Liam Neeson playing a man setting out to avenge villainous treatment of a member of his family is a tried and tested formula for an excellently entertaining film. With its skilful employment of humour both light and dark, and its direct confrontation of the visceral realities of violence, Cold Pursuit secures its place among the old stalwarts of that acclaimed microgenre.
Recently named as Citizen of the Year for his dedication to keeping the roads open around Kehoe, a small town in the Rocky Mountains, Neeson’s character Nels Coxman is forced to refocus his energies when he receives news of the murder of his son. Within what feels like minutes of the film’s opening, Coxman’s wife – neglected in the script, but played no less convincingly by Laura Dern – has departed, leaving the protagonist to work his way higher up the chain of command of a local drug lord, the Viking (Tom Bateman).
Cold Pursuit – in its measured timing, its framing techniques and especially its careful demarcation of the growing body count – manages to be genuinely funny alongside all of the onscreen violence, although many of the cheaper laughs derive from tropes projected onto the minor, less-developed characters. Personal relationships in Cold Pursuit tend to be strictly business, although the authenticity of the connection between Coxman and the Viking’s surprisingly well-adjusted son, and the attention afforded to the complex familial tensions on both sides of the turf war that Coxman’s revenge path interrupts, both hint at a possible depth to these characters.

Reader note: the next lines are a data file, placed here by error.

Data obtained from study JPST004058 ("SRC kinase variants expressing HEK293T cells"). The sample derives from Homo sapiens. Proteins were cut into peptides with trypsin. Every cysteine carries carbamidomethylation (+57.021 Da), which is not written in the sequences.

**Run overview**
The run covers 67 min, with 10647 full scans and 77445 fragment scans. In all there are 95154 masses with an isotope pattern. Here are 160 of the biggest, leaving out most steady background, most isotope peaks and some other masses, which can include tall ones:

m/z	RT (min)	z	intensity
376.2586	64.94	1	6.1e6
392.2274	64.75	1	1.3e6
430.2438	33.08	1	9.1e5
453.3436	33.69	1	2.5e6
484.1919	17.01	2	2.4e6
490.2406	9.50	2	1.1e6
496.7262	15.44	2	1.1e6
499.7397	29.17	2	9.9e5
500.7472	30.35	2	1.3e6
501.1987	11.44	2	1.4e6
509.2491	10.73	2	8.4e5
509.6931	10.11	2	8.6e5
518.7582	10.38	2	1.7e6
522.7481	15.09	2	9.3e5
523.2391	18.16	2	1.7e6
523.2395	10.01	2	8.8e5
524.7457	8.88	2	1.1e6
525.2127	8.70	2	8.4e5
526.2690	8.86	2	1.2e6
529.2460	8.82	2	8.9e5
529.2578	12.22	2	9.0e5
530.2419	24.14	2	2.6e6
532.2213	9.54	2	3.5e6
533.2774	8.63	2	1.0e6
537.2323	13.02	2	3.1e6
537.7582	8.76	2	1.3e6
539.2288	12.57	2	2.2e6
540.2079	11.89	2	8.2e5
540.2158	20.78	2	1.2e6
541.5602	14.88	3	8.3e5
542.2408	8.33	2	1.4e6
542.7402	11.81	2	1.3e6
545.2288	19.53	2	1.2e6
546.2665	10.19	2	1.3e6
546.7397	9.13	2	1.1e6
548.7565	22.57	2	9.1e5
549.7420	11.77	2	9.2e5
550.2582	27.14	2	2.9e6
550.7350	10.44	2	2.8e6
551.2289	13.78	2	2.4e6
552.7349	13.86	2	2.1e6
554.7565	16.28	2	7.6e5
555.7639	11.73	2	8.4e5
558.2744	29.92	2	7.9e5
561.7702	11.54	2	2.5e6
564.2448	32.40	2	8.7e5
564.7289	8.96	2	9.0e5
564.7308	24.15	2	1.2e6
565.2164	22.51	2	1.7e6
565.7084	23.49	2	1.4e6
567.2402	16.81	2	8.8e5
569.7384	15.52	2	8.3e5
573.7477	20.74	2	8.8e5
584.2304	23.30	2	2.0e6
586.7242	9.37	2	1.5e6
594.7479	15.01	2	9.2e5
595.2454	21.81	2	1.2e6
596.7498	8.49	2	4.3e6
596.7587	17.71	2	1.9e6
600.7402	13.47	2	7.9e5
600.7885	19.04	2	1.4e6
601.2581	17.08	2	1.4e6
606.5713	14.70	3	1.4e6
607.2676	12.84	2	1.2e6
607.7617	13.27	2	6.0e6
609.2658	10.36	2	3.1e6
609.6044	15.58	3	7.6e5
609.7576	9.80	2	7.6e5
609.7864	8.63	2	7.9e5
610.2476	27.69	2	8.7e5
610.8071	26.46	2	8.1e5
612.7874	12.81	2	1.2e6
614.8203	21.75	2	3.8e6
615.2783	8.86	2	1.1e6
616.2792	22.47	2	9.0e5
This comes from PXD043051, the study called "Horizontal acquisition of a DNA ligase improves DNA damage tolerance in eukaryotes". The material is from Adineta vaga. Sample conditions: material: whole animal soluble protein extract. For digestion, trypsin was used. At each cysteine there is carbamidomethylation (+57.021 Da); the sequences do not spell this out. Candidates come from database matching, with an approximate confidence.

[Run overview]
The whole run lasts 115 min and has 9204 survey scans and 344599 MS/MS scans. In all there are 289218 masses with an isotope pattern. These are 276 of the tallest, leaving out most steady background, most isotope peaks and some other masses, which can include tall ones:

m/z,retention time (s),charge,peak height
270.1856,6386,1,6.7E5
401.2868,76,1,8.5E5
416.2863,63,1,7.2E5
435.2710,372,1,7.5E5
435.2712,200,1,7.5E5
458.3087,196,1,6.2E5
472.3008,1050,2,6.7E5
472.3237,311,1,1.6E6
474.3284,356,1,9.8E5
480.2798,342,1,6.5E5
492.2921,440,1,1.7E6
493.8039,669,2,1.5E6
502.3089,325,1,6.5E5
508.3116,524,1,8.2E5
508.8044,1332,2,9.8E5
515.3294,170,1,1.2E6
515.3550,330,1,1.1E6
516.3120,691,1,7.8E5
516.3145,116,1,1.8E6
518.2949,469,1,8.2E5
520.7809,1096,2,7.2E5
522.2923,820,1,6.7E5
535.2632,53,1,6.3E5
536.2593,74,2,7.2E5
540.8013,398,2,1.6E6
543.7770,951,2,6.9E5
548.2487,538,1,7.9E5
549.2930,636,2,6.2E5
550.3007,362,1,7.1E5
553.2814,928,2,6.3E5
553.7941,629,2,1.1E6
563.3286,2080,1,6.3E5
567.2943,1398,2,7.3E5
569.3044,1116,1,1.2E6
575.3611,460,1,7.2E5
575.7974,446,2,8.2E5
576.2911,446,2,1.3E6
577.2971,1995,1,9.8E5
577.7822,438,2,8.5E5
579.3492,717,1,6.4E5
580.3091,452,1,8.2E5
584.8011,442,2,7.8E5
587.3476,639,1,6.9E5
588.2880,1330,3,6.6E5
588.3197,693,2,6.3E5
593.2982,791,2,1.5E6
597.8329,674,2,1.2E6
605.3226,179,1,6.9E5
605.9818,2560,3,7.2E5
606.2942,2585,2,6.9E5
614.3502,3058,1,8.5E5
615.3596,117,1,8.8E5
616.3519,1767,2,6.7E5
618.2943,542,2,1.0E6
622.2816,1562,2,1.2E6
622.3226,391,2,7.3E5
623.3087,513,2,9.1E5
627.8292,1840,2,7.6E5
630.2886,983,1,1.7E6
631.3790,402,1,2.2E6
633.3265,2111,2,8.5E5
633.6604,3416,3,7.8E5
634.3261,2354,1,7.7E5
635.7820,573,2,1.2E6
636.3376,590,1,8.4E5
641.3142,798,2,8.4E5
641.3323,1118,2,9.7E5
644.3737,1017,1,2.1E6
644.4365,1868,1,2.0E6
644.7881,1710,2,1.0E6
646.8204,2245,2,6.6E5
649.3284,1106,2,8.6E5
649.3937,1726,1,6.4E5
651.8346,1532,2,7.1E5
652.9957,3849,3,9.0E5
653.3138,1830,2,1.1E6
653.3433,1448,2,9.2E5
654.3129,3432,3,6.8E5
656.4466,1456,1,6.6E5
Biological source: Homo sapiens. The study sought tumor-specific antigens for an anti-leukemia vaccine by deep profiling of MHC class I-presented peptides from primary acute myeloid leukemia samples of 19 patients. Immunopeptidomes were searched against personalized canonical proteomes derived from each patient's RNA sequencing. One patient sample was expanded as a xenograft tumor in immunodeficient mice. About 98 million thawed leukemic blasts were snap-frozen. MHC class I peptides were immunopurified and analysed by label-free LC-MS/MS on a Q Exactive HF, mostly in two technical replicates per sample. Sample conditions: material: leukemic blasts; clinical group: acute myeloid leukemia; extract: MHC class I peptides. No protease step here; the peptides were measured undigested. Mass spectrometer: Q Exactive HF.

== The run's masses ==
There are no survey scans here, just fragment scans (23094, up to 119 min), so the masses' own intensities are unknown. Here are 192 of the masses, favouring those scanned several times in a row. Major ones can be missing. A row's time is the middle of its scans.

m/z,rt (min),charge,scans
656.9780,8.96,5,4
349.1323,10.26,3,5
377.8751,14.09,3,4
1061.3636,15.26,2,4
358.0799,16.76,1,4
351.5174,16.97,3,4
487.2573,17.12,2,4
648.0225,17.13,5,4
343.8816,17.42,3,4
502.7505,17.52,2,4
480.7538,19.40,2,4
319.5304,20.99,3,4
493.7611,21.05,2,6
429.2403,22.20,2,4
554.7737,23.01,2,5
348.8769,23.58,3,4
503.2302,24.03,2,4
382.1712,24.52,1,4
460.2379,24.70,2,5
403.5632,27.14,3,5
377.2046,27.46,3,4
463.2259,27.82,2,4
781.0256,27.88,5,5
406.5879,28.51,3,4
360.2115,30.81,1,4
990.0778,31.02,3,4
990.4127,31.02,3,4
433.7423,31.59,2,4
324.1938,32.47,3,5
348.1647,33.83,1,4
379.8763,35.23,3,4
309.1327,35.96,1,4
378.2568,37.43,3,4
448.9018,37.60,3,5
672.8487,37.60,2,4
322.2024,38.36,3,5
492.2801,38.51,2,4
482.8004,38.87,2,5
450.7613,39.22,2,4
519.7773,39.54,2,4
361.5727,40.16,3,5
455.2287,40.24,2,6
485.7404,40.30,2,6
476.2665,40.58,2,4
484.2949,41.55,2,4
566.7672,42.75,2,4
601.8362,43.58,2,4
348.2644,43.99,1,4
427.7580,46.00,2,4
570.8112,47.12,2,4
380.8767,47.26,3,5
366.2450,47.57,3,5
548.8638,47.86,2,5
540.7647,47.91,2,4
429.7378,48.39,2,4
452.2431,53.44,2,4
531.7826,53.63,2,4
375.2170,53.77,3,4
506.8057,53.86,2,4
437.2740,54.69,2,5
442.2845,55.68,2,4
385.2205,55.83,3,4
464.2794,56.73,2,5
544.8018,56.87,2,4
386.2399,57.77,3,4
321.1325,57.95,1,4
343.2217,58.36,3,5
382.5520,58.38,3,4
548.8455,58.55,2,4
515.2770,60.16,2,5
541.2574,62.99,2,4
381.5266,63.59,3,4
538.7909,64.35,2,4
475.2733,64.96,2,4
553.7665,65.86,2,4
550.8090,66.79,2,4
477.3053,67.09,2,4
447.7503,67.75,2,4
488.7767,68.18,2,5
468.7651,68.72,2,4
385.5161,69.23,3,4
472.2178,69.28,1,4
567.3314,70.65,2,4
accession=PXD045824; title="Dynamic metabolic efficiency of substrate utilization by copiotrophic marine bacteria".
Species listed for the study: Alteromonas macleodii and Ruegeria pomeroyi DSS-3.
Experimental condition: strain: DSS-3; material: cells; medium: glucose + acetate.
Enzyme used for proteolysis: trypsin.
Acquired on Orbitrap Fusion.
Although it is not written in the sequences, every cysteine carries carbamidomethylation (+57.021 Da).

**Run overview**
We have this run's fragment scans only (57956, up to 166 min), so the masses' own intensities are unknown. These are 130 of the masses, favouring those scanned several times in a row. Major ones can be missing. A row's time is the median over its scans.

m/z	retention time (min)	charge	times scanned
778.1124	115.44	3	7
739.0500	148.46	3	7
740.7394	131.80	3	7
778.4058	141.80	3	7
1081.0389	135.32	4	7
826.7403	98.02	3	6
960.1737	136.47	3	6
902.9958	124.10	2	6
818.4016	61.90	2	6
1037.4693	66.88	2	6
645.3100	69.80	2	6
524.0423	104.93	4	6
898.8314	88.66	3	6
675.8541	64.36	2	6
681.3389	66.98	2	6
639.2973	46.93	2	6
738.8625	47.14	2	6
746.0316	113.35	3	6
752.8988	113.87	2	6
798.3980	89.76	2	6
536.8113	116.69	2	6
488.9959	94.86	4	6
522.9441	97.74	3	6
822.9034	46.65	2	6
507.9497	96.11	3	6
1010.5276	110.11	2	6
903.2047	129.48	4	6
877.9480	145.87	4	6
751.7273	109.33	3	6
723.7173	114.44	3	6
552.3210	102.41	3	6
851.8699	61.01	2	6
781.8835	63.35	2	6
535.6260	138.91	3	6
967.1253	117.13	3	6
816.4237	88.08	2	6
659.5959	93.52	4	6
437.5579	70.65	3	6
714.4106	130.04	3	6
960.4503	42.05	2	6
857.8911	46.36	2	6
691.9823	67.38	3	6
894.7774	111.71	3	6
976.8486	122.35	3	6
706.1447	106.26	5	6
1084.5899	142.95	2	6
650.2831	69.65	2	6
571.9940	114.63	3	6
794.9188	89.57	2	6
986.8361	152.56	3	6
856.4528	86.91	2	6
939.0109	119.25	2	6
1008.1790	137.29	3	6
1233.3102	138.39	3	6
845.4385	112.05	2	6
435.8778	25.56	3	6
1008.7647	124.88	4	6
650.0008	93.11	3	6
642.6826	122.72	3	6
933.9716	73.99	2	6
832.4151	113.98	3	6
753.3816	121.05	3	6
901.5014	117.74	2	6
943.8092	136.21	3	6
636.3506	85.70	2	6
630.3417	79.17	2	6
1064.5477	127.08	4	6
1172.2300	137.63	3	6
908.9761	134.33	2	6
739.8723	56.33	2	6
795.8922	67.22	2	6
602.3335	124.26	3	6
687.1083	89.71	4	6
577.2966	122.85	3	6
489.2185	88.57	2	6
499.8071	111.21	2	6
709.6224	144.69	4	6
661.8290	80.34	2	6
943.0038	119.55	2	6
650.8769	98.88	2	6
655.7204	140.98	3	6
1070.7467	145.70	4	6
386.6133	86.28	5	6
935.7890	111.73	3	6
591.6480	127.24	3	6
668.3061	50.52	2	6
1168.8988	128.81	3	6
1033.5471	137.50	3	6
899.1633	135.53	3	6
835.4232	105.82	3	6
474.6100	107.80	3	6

Worthy of remark, too, are the circumstances of that turf war – an old treaty concerning areas of distribution, agreed between Viking’s father and White Bull (Tom Jackson) with a view to deliberately disadvantaging the Native American suppliers. When the previously desolate space that White Bull was allowed for his competing business interests built a thriving resort town, bringing in enthusiastic customers, the established hierarchy was disrupted; and this is just one of the concurrent tensions, stories and histories that are glimpsed only fragmentally through a screenplay that centres on the vengeance drive of a bereaved father. Despite a focus that could therefore be described as narrow, or even reductive, Cold Pursuit delivers both violence and humour with admirable effect, gently expanding the cinematic possibilities of the “revenge” film.
Cold Pursuit is released nationwide on 22nd February 2019.
Watch the trailer for Cold Pursuit here: